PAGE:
McIntyre's success in nurturing a collaborative spirit and in recruiting well-funded investigators brought the Cancer Center to national recognition. Under his leadership, in 1990, Norris Cotton became one of the first cancer centers in the country to be designated by the National Cancer Institute (NCI) as a comprehensive cancer center.Edward Bresnick, Ph.D, chair of DMS's Department of Pharmacology and Toxicology, took over as director in 1992 and research funding continued to grow faster than the national average. In 1994, upon Bresnick's departure to become vice chancellor for research at the University of Massachusetts Medical Center, he was succeeded by epidemiologist E. Robert Greenberg, M.D., a longtime member of the DMS faculty. The challenge Greenberg faced was to reunite the Cancer Center's clinical facilities with the rest of DHMC. In 1991, DHMC had moved from Hanover to Lebanon, to a complex designed by the Boston-based architectural firm Shepley Bulfinch Richardson and Abbot. The Cancer Center had been left behind in Hanover temporarily, while funds were raised for its new quarters on the Lebanon campus. In 1995, the Cancer Center moved into a $25-million, three-story building named in memory of Barbara E. Rubin, the benefactor of the Amicus Foundation, which made the gift that brought the building to fruition. The 115,000-square-foot facility contained the radiation oncology and hematology-oncology services, related laboratories and offices, a conference room, and a 165-seat auditorium. But although the Norris Cotton Cancer Center was considered to be in the vanguard of interdisciplinary research in the 1990s, many of its basic scientists had little chance to interact with clinicians and clinical scientists. Some cancer-related labs were in the Borwell Research Building on DHMC's Lebanon campus, but many were still back on DMS's Hanover campus. So when Mark Israel, M.D., a pediatrician and cancer researcher from UC-San Francisco, succeeded Greenberg as the Cancer Center's director in 2001, he wanted to bring all the cancer researchers together in one building. Planning was already under way for an addition to the Rubin Building, and Israel moved quickly to ensure that, as he explains it, the "physical lab space . . . would enhance the opportunities for interdisciplinary interactions and collaborations."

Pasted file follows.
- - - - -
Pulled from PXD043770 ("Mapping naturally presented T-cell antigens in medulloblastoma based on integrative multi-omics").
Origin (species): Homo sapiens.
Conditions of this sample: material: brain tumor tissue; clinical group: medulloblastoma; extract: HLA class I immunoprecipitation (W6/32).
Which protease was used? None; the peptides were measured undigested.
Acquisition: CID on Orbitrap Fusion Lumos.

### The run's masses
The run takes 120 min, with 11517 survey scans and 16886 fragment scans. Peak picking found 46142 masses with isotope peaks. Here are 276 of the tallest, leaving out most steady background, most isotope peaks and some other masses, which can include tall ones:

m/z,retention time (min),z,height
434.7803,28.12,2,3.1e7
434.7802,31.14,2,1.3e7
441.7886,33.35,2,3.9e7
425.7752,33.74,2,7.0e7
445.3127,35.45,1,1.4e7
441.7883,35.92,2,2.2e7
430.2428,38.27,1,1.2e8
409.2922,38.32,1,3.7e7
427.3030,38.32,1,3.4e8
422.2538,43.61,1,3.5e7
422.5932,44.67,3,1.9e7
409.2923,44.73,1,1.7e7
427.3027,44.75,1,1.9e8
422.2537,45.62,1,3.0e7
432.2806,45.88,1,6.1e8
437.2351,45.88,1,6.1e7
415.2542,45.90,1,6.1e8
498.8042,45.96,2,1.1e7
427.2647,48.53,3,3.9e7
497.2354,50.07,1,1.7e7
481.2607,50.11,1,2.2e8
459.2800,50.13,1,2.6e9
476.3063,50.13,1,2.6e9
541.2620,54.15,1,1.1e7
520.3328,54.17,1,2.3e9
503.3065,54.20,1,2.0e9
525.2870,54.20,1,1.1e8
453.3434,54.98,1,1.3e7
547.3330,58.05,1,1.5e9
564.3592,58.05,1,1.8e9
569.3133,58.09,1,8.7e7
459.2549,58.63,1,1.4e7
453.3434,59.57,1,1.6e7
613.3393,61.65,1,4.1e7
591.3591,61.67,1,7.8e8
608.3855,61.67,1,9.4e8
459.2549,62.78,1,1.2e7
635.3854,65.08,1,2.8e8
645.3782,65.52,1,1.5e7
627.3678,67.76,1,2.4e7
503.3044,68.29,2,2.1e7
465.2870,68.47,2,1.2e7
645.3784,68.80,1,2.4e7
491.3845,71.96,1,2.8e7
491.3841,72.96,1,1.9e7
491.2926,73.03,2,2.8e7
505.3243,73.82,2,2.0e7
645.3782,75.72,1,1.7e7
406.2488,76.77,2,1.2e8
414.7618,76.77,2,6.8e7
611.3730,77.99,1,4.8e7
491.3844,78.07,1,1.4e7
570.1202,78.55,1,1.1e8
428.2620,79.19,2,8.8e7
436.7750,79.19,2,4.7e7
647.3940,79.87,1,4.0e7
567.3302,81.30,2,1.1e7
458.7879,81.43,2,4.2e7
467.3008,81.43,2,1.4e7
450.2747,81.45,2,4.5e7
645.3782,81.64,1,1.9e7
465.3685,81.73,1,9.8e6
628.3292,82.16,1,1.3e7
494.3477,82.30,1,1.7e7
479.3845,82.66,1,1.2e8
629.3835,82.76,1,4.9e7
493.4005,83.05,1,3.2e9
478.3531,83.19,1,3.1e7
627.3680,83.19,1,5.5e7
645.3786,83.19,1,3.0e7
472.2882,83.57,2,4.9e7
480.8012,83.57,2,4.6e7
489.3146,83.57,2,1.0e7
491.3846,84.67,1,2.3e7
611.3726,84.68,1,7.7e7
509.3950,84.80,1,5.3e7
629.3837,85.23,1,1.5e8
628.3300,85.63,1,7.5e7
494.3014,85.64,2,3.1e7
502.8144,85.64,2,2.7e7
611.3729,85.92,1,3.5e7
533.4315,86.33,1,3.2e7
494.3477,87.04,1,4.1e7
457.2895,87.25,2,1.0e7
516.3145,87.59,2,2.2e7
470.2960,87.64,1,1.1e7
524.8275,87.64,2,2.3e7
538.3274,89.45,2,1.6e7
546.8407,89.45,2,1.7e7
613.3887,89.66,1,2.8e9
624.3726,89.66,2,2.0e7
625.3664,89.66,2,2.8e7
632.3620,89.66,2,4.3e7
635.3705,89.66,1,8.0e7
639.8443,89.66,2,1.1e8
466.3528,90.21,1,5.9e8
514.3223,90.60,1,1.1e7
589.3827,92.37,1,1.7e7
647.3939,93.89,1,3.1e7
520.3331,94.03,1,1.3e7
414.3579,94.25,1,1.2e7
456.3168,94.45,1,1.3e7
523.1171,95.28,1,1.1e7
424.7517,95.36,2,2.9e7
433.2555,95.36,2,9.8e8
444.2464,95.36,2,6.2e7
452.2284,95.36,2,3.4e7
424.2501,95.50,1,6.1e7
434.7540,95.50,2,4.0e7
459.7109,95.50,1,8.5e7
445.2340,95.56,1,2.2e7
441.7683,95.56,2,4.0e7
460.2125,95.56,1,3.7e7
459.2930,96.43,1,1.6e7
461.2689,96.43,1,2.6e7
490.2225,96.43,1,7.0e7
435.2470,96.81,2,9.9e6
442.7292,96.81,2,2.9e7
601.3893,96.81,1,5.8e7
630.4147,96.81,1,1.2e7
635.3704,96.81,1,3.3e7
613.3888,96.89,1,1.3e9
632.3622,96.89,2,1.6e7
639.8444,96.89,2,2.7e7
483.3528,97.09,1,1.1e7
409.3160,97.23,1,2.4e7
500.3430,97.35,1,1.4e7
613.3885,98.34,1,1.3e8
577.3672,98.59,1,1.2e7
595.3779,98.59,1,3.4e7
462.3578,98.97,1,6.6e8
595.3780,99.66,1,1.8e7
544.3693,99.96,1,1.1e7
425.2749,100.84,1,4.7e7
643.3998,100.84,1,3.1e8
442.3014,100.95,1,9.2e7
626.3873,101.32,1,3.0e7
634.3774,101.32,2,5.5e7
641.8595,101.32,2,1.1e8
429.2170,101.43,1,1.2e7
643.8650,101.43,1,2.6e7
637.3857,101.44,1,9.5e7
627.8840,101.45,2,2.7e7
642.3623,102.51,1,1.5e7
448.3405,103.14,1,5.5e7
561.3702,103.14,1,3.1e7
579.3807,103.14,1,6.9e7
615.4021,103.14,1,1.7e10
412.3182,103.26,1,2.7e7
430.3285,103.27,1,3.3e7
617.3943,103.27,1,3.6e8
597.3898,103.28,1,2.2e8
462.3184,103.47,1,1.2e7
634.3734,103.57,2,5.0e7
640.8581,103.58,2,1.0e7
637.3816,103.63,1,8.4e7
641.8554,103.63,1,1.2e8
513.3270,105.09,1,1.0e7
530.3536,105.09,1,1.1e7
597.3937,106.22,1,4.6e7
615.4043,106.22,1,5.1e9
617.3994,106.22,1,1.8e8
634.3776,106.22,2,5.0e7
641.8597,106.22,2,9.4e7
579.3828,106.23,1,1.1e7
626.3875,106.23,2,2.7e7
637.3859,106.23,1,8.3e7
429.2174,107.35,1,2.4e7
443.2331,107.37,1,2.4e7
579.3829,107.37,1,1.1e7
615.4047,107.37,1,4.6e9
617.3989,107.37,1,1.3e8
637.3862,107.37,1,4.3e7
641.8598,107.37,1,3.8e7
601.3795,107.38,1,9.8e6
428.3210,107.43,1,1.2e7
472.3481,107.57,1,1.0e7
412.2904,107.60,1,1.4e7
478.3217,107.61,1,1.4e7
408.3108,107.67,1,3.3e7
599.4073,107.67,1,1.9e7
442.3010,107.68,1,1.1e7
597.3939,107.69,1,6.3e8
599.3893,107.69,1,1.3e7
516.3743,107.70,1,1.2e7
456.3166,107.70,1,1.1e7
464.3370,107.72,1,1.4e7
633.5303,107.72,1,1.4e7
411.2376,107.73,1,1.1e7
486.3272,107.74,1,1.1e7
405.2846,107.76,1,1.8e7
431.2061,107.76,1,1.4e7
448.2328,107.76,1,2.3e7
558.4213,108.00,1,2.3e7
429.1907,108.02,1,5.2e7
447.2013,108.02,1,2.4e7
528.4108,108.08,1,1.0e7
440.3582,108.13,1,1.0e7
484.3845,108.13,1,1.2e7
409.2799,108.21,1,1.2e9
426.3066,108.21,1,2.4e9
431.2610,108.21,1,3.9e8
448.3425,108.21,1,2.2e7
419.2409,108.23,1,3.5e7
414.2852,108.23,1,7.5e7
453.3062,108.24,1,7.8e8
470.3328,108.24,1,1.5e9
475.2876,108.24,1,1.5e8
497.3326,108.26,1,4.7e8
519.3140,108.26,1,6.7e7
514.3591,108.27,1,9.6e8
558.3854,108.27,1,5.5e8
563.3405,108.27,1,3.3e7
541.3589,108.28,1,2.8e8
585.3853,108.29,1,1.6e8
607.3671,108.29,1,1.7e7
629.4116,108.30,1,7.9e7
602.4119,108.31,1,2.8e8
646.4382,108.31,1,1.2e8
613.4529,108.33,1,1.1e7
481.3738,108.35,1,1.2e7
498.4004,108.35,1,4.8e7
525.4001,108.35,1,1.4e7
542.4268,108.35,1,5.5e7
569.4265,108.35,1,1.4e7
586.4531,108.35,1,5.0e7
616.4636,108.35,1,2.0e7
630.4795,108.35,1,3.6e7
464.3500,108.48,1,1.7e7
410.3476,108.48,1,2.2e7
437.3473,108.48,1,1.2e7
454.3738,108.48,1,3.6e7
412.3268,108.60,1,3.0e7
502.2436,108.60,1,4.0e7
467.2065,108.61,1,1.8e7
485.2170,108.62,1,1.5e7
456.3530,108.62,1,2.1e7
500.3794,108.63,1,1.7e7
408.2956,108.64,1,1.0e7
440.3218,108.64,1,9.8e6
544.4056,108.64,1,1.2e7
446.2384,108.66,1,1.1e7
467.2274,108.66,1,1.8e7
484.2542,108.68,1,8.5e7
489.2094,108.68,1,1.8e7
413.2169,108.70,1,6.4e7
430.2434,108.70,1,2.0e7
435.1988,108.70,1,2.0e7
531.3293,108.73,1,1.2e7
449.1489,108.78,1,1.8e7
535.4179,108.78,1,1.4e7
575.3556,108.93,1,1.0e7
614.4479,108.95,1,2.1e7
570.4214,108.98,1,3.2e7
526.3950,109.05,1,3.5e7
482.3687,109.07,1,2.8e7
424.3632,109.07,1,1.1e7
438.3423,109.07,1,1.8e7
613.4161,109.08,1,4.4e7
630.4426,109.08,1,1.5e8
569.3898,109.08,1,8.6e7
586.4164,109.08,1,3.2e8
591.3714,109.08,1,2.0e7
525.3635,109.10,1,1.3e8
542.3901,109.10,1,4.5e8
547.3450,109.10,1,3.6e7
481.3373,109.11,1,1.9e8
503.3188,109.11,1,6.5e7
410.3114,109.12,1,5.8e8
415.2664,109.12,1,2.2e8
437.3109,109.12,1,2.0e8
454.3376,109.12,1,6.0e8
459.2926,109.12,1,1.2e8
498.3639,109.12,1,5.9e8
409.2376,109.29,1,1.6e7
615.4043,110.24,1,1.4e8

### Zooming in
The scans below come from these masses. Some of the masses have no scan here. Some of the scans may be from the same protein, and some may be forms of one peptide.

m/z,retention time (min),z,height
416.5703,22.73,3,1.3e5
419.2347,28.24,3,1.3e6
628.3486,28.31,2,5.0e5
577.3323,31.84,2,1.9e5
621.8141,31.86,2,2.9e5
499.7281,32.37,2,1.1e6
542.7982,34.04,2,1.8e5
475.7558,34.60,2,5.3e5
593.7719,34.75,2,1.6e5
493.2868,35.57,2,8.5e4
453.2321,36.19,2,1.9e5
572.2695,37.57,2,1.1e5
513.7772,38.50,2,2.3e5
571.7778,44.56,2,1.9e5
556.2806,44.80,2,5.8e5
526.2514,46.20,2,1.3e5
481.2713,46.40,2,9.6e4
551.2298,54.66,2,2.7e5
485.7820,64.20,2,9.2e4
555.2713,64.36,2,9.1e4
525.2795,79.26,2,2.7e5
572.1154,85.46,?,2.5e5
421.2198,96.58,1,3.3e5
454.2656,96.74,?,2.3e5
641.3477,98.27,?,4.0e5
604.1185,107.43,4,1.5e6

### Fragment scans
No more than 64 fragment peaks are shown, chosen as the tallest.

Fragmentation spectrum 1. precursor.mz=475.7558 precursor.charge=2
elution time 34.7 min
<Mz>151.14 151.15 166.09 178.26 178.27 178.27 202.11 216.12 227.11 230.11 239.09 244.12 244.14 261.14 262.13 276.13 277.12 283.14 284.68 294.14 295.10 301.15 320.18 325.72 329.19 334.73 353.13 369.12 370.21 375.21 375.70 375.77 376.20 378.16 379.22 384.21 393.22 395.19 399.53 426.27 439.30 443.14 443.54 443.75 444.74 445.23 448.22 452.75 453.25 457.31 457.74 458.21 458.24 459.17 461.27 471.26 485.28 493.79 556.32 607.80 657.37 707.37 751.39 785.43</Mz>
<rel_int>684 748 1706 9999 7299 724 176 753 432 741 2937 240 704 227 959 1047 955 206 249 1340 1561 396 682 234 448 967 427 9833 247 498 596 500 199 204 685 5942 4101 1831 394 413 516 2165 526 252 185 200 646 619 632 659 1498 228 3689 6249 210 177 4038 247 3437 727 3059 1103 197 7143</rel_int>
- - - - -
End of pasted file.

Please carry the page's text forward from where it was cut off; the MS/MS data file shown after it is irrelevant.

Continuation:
1 Nancy Speck, cochair of the planning committee that oversaw the design of the addition,